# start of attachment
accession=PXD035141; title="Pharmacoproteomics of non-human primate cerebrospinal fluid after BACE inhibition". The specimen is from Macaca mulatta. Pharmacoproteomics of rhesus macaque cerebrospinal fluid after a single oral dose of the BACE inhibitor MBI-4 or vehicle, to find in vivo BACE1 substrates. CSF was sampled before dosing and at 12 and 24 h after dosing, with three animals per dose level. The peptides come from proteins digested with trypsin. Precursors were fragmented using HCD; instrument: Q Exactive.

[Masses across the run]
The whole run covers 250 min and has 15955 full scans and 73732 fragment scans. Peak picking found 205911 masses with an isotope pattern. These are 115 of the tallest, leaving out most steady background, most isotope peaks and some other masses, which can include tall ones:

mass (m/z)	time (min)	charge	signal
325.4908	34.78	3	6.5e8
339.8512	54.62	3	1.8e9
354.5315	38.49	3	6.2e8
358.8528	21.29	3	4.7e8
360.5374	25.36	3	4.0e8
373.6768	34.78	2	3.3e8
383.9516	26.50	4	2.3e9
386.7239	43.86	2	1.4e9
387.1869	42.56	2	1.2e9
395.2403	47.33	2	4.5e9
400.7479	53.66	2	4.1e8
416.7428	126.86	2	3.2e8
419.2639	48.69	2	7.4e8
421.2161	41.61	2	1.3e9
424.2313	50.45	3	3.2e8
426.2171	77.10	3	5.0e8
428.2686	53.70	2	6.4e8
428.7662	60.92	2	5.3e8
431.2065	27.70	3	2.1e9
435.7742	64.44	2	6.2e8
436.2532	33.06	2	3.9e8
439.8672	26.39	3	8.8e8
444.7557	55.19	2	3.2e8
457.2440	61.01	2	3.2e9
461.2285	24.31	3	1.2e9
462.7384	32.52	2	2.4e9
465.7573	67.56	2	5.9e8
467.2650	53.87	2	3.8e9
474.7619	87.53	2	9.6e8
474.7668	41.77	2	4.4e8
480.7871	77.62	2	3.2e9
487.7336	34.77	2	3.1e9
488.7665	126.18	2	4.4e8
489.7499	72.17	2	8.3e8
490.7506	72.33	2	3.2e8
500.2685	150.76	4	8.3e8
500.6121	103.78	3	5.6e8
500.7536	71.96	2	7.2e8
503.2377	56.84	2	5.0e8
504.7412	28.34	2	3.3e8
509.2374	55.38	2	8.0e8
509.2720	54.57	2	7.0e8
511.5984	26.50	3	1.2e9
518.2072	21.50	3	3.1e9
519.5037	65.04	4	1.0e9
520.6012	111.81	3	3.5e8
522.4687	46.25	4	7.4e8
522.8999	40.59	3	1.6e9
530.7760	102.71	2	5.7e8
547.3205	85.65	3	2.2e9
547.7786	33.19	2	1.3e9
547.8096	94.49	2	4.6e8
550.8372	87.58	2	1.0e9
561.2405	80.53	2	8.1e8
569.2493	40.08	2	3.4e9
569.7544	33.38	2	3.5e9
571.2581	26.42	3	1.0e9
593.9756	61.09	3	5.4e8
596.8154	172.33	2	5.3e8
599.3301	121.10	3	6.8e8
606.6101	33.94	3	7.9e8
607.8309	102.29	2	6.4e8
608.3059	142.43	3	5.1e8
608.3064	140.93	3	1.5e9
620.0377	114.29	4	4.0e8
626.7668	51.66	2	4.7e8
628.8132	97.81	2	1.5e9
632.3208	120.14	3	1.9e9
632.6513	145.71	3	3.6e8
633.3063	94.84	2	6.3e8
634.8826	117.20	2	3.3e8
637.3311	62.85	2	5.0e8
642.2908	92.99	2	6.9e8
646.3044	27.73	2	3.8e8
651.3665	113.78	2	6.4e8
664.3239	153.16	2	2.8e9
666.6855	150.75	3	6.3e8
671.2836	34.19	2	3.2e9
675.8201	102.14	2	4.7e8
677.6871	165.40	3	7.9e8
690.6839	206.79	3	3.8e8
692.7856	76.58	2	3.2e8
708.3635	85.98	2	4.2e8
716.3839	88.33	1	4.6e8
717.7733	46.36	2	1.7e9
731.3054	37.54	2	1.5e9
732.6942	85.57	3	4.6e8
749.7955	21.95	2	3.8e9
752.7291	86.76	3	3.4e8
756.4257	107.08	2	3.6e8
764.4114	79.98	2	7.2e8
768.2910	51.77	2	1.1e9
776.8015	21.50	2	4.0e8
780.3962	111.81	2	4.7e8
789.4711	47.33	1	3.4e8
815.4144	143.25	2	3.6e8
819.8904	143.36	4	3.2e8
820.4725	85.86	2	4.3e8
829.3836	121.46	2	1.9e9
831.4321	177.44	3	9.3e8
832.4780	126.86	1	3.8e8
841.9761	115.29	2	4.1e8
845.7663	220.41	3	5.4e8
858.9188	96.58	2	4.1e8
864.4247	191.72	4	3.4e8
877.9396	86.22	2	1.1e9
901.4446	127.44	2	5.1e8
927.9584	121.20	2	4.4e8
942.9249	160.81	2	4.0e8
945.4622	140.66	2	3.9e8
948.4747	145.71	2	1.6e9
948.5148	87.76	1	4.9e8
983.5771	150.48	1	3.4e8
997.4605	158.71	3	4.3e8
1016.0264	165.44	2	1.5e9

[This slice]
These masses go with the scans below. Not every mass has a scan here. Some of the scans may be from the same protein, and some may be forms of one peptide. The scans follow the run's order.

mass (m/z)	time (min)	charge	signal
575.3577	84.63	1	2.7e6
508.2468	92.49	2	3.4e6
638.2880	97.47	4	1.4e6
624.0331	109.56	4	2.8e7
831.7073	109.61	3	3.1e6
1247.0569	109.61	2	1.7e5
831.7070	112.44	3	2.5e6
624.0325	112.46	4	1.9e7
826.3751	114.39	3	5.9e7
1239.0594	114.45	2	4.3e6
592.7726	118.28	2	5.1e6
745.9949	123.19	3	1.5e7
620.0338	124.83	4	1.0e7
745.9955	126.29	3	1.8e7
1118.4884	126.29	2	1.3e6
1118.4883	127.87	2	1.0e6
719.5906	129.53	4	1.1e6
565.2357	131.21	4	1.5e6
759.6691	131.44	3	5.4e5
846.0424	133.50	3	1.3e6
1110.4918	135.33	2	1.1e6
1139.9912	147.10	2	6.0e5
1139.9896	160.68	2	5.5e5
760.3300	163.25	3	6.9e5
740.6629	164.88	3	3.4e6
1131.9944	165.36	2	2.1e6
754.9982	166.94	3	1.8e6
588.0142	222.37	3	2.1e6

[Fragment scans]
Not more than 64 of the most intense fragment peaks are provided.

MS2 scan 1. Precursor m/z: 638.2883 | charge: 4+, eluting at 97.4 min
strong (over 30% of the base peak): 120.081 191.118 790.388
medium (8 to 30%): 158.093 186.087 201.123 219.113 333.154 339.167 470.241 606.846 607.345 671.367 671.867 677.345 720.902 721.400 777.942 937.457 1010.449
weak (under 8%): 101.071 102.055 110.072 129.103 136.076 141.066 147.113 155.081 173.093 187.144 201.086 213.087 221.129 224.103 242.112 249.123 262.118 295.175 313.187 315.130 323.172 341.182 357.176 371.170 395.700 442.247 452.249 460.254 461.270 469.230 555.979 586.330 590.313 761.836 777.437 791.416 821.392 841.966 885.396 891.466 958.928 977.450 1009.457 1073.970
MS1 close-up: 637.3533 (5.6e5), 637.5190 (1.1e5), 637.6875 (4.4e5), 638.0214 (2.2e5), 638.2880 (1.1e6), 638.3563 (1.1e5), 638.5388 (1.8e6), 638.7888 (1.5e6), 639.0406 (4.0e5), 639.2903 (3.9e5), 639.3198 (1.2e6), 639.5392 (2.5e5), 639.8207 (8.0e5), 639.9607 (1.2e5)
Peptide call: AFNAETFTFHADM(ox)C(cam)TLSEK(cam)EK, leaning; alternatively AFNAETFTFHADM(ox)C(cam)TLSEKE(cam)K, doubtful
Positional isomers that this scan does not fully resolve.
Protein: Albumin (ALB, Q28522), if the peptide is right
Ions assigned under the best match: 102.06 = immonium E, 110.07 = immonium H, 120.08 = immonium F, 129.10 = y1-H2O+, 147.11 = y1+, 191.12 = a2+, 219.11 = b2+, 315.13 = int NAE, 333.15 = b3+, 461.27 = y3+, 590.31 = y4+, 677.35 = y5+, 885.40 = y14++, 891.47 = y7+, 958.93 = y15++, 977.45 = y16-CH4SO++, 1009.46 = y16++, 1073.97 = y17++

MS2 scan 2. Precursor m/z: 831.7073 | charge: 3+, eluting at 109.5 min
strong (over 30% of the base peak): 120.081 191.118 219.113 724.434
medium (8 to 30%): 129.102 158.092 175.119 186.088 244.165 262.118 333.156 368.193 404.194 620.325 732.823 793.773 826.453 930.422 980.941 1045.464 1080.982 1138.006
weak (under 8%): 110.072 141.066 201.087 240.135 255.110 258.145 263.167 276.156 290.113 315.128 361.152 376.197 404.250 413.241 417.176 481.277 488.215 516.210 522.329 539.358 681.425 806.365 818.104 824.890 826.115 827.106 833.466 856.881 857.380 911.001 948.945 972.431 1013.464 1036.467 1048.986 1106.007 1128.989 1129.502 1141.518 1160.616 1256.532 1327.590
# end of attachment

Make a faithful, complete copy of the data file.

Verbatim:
accession=PXD035141; title="Pharmacoproteomics of non-human primate cerebrospinal fluid after BACE inhibition". The specimen is from Macaca mulatta. Pharmacoproteomics of rhesus macaque cerebrospinal fluid after a single oral dose of the BACE inhibitor MBI-4 or vehicle, to find in vivo BACE1 substrates. CSF was sampled before dosing and at 12 and 24 h after dosing, with three animals per dose level. The peptides come from proteins digested with trypsin. Precursors were fragmented using HCD; instrument: Q Exactive.

[Masses across the run]
The whole run covers 250 min and has 15955 full scans and 73732 fragment scans. Peak picking found 205911 masses with an isotope pattern. These are 115 of the tallest, leaving out most steady background, most isotope peaks and some other masses, which can include tall ones:

mass (m/z)	time (min)	charge	signal
325.4908	34.78	3	6.5e8
339.8512	54.62	3	1.8e9
354.5315	38.49	3	6.2e8
358.8528	21.29	3	4.7e8
360.5374	25.36	3	4.0e8
373.6768	34.78	2	3.3e8
383.9516	26.50	4	2.3e9
386.7239	43.86	2	1.4e9
387.1869	42.56	2	1.2e9
395.2403	47.33	2	4.5e9
400.7479	53.66	2	4.1e8
416.7428	126.86	2	3.2e8
419.2639	48.69	2	7.4e8
421.2161	41.61	2	1.3e9
424.2313	50.45	3	3.2e8
426.2171	77.10	3	5.0e8
428.2686	53.70	2	6.4e8
428.7662	60.92	2	5.3e8
431.2065	27.70	3	2.1e9
435.7742	64.44	2	6.2e8
436.2532	33.06	2	3.9e8
439.8672	26.39	3	8.8e8
444.7557	55.19	2	3.2e8
457.2440	61.01	2	3.2e9
461.2285	24.31	3	1.2e9
462.7384	32.52	2	2.4e9
465.7573	67.56	2	5.9e8
467.2650	53.87	2	3.8e9
474.7619	87.53	2	9.6e8
474.7668	41.77	2	4.4e8
480.7871	77.62	2	3.2e9
487.7336	34.77	2	3.1e9
488.7665	126.18	2	4.4e8
489.7499	72.17	2	8.3e8
490.7506	72.33	2	3.2e8
500.2685	150.76	4	8.3e8
500.6121	103.78	3	5.6e8
500.7536	71.96	2	7.2e8
503.2377	56.84	2	5.0e8
504.7412	28.34	2	3.3e8
509.2374	55.38	2	8.0e8
509.2720	54.57	2	7.0e8
511.5984	26.50	3	1.2e9
518.2072	21.50	3	3.1e9
519.5037	65.04	4	1.0e9
520.6012	111.81	3	3.5e8
522.4687	46.25	4	7.4e8
522.8999	40.59	3	1.6e9
530.7760	102.71	2	5.7e8
547.3205	85.65	3	2.2e9
547.7786	33.19	2	1.3e9
547.8096	94.49	2	4.6e8
550.8372	87.58	2	1.0e9
561.2405	80.53	2	8.1e8
569.2493	40.08	2	3.4e9
569.7544	33.38	2	3.5e9
571.2581	26.42	3	1.0e9
593.9756	61.09	3	5.4e8
596.8154	172.33	2	5.3e8
599.3301	121.10	3	6.8e8
606.6101	33.94	3	7.9e8
607.8309	102.29	2	6.4e8
608.3059	142.43	3	5.1e8
608.3064	140.93	3	1.5e9
620.0377	114.29	4	4.0e8
626.7668	51.66	2	4.7e8
628.8132	97.81	2	1.5e9
632.3208	120.14	3	1.9e9
632.6513	145.71	3	3.6e8
633.3063	94.84	2	6.3e8
634.8826	117.20	2	3.3e8
637.3311	62.85	2	5.0e8
642.2908	92.99	2	6.9e8
646.3044	27.73	2	3.8e8
651.3665	113.78	2	6.4e8
664.3239	153.16	2	2.8e9
666.6855	150.75	3	6.3e8
671.2836	34.19	2	3.2e9
675.8201	102.14	2	4.7e8
677.6871	165.40	3	7.9e8
690.6839	206.79	3	3.8e8
692.7856	76.58	2	3.2e8
708.3635	85.98	2	4.2e8
716.3839	88.33	1	4.6e8
717.7733	46.36	2	1.7e9
731.3054	37.54	2	1.5e9
732.6942	85.57	3	4.6e8
749.7955	21.95	2	3.8e9
752.7291	86.76	3	3.4e8
756.4257	107.08	2	3.6e8
764.4114	79.98	2	7.2e8
768.2910	51.77	2	1.1e9
776.8015	21.50	2	4.0e8
780.3962	111.81	2	4.7e8
789.4711	47.33	1	3.4e8
815.4144	143.25	2	3.6e8
819.8904	143.36	4	3.2e8
820.4725	85.86	2	4.3e8
829.3836	121.46	2	1.9e9
831.4321	177.44	3	9.3e8
832.4780	126.86	1	3.8e8
841.9761	115.29	2	4.1e8
845.7663	220.41	3	5.4e8
858.9188	96.58	2	4.1e8
864.4247	191.72	4	3.4e8
877.9396	86.22	2	1.1e9
901.4446	127.44	2	5.1e8
927.9584	121.20	2	4.4e8
942.9249	160.81	2	4.0e8
945.4622	140.66	2	3.9e8
948.4747	145.71	2	1.6e9
948.5148	87.76	1	4.9e8
983.5771	150.48	1	3.4e8
997.4605	158.71	3	4.3e8
1016.0264	165.44	2	1.5e9

[This slice]
These masses go with the scans below. Not every mass has a scan here. Some of the scans may be from the same protein, and some may be forms of one peptide. The scans follow the run's order.

mass (m/z)	time (min)	charge	signal
575.3577	84.63	1	2.7e6
508.2468	92.49	2	3.4e6
638.2880	97.47	4	1.4e6
624.0331	109.56	4	2.8e7
831.7073	109.61	3	3.1e6
1247.0569	109.61	2	1.7e5
831.7070	112.44	3	2.5e6
624.0325	112.46	4	1.9e7
826.3751	114.39	3	5.9e7
1239.0594	114.45	2	4.3e6
592.7726	118.28	2	5.1e6
745.9949	123.19	3	1.5e7
620.0338	124.83	4	1.0e7
745.9955	126.29	3	1.8e7
1118.4884	126.29	2	1.3e6
1118.4883	127.87	2	1.0e6
719.5906	129.53	4	1.1e6
565.2357	131.21	4	1.5e6
759.6691	131.44	3	5.4e5
846.0424	133.50	3	1.3e6
1110.4918	135.33	2	1.1e6
1139.9912	147.10	2	6.0e5
1139.9896	160.68	2	5.5e5
760.3300	163.25	3	6.9e5
740.6629	164.88	3	3.4e6
1131.9944	165.36	2	2.1e6
754.9982	166.94	3	1.8e6
588.0142	222.37	3	2.1e6

[Fragment scans]
Not more than 64 of the most intense fragment peaks are provided.

MS2 scan 1. Precursor m/z: 638.2883 | charge: 4+, eluting at 97.4 min
strong (over 30% of the base peak): 120.081 191.118 790.388
medium (8 to 30%): 158.093 186.087 201.123 219.113 333.154 339.167 470.241 606.846 607.345 671.367 671.867 677.345 720.902 721.400 777.942 937.457 1010.449
weak (under 8%): 101.071 102.055 110.072 129.103 136.076 141.066 147.113 155.081 173.093 187.144 201.086 213.087 221.129 224.103 242.112 249.123 262.118 295.175 313.187 315.130 323.172 341.182 357.176 371.170 395.700 442.247 452.249 460.254 461.270 469.230 555.979 586.330 590.313 761.836 777.437 791.416 821.392 841.966 885.396 891.466 958.928 977.450 1009.457 1073.970
MS1 close-up: 637.3533 (5.6e5), 637.5190 (1.1e5), 637.6875 (4.4e5), 638.0214 (2.2e5), 638.2880 (1.1e6), 638.3563 (1.1e5), 638.5388 (1.8e6), 638.7888 (1.5e6), 639.0406 (4.0e5), 639.2903 (3.9e5), 639.3198 (1.2e6), 639.5392 (2.5e5), 639.8207 (8.0e5), 639.9607 (1.2e5)
Peptide call: AFNAETFTFHADM(ox)C(cam)TLSEK(cam)EK, leaning; alternatively AFNAETFTFHADM(ox)C(cam)TLSEKE(cam)K, doubtful
Positional isomers that this scan does not fully resolve.
Protein: Albumin (ALB, Q28522), if the peptide is right
Ions assigned under the best match: 102.06 = immonium E, 110.07 = immonium H, 120.08 = immonium F, 129.10 = y1-H2O+, 147.11 = y1+, 191.12 = a2+, 219.11 = b2+, 315.13 = int NAE, 333.15 = b3+, 461.27 = y3+, 590.31 = y4+, 677.35 = y5+, 885.40 = y14++, 891.47 = y7+, 958.93 = y15++, 977.45 = y16-CH4SO++, 1009.46 = y16++, 1073.97 = y17++

MS2 scan 2. Precursor m/z: 831.7073 | charge: 3+, eluting at 109.5 min
strong (over 30% of the base peak): 120.081 191.118 219.113 724.434
medium (8 to 30%): 129.102 158.092 175.119 186.088 244.165 262.118 333.156 368.193 404.194 620.325 732.823 793.773 826.453 930.422 980.941 1045.464 1080.982 1138.006
weak (under 8%): 110.072 141.066 201.087 240.135 255.110 258.145 263.167 276.156 290.113 315.128 361.152 376.197 404.250 413.241 417.176 481.277 488.215 516.210 522.329 539.358 681.425 806.365 818.104 824.890 826.115 827.106 833.466 856.881 857.380 911.001 948.945 972.431 1013.464 1036.467 1048.986 1106.007 1128.989 1129.502 1141.518 1160.616 1256.532 1327.590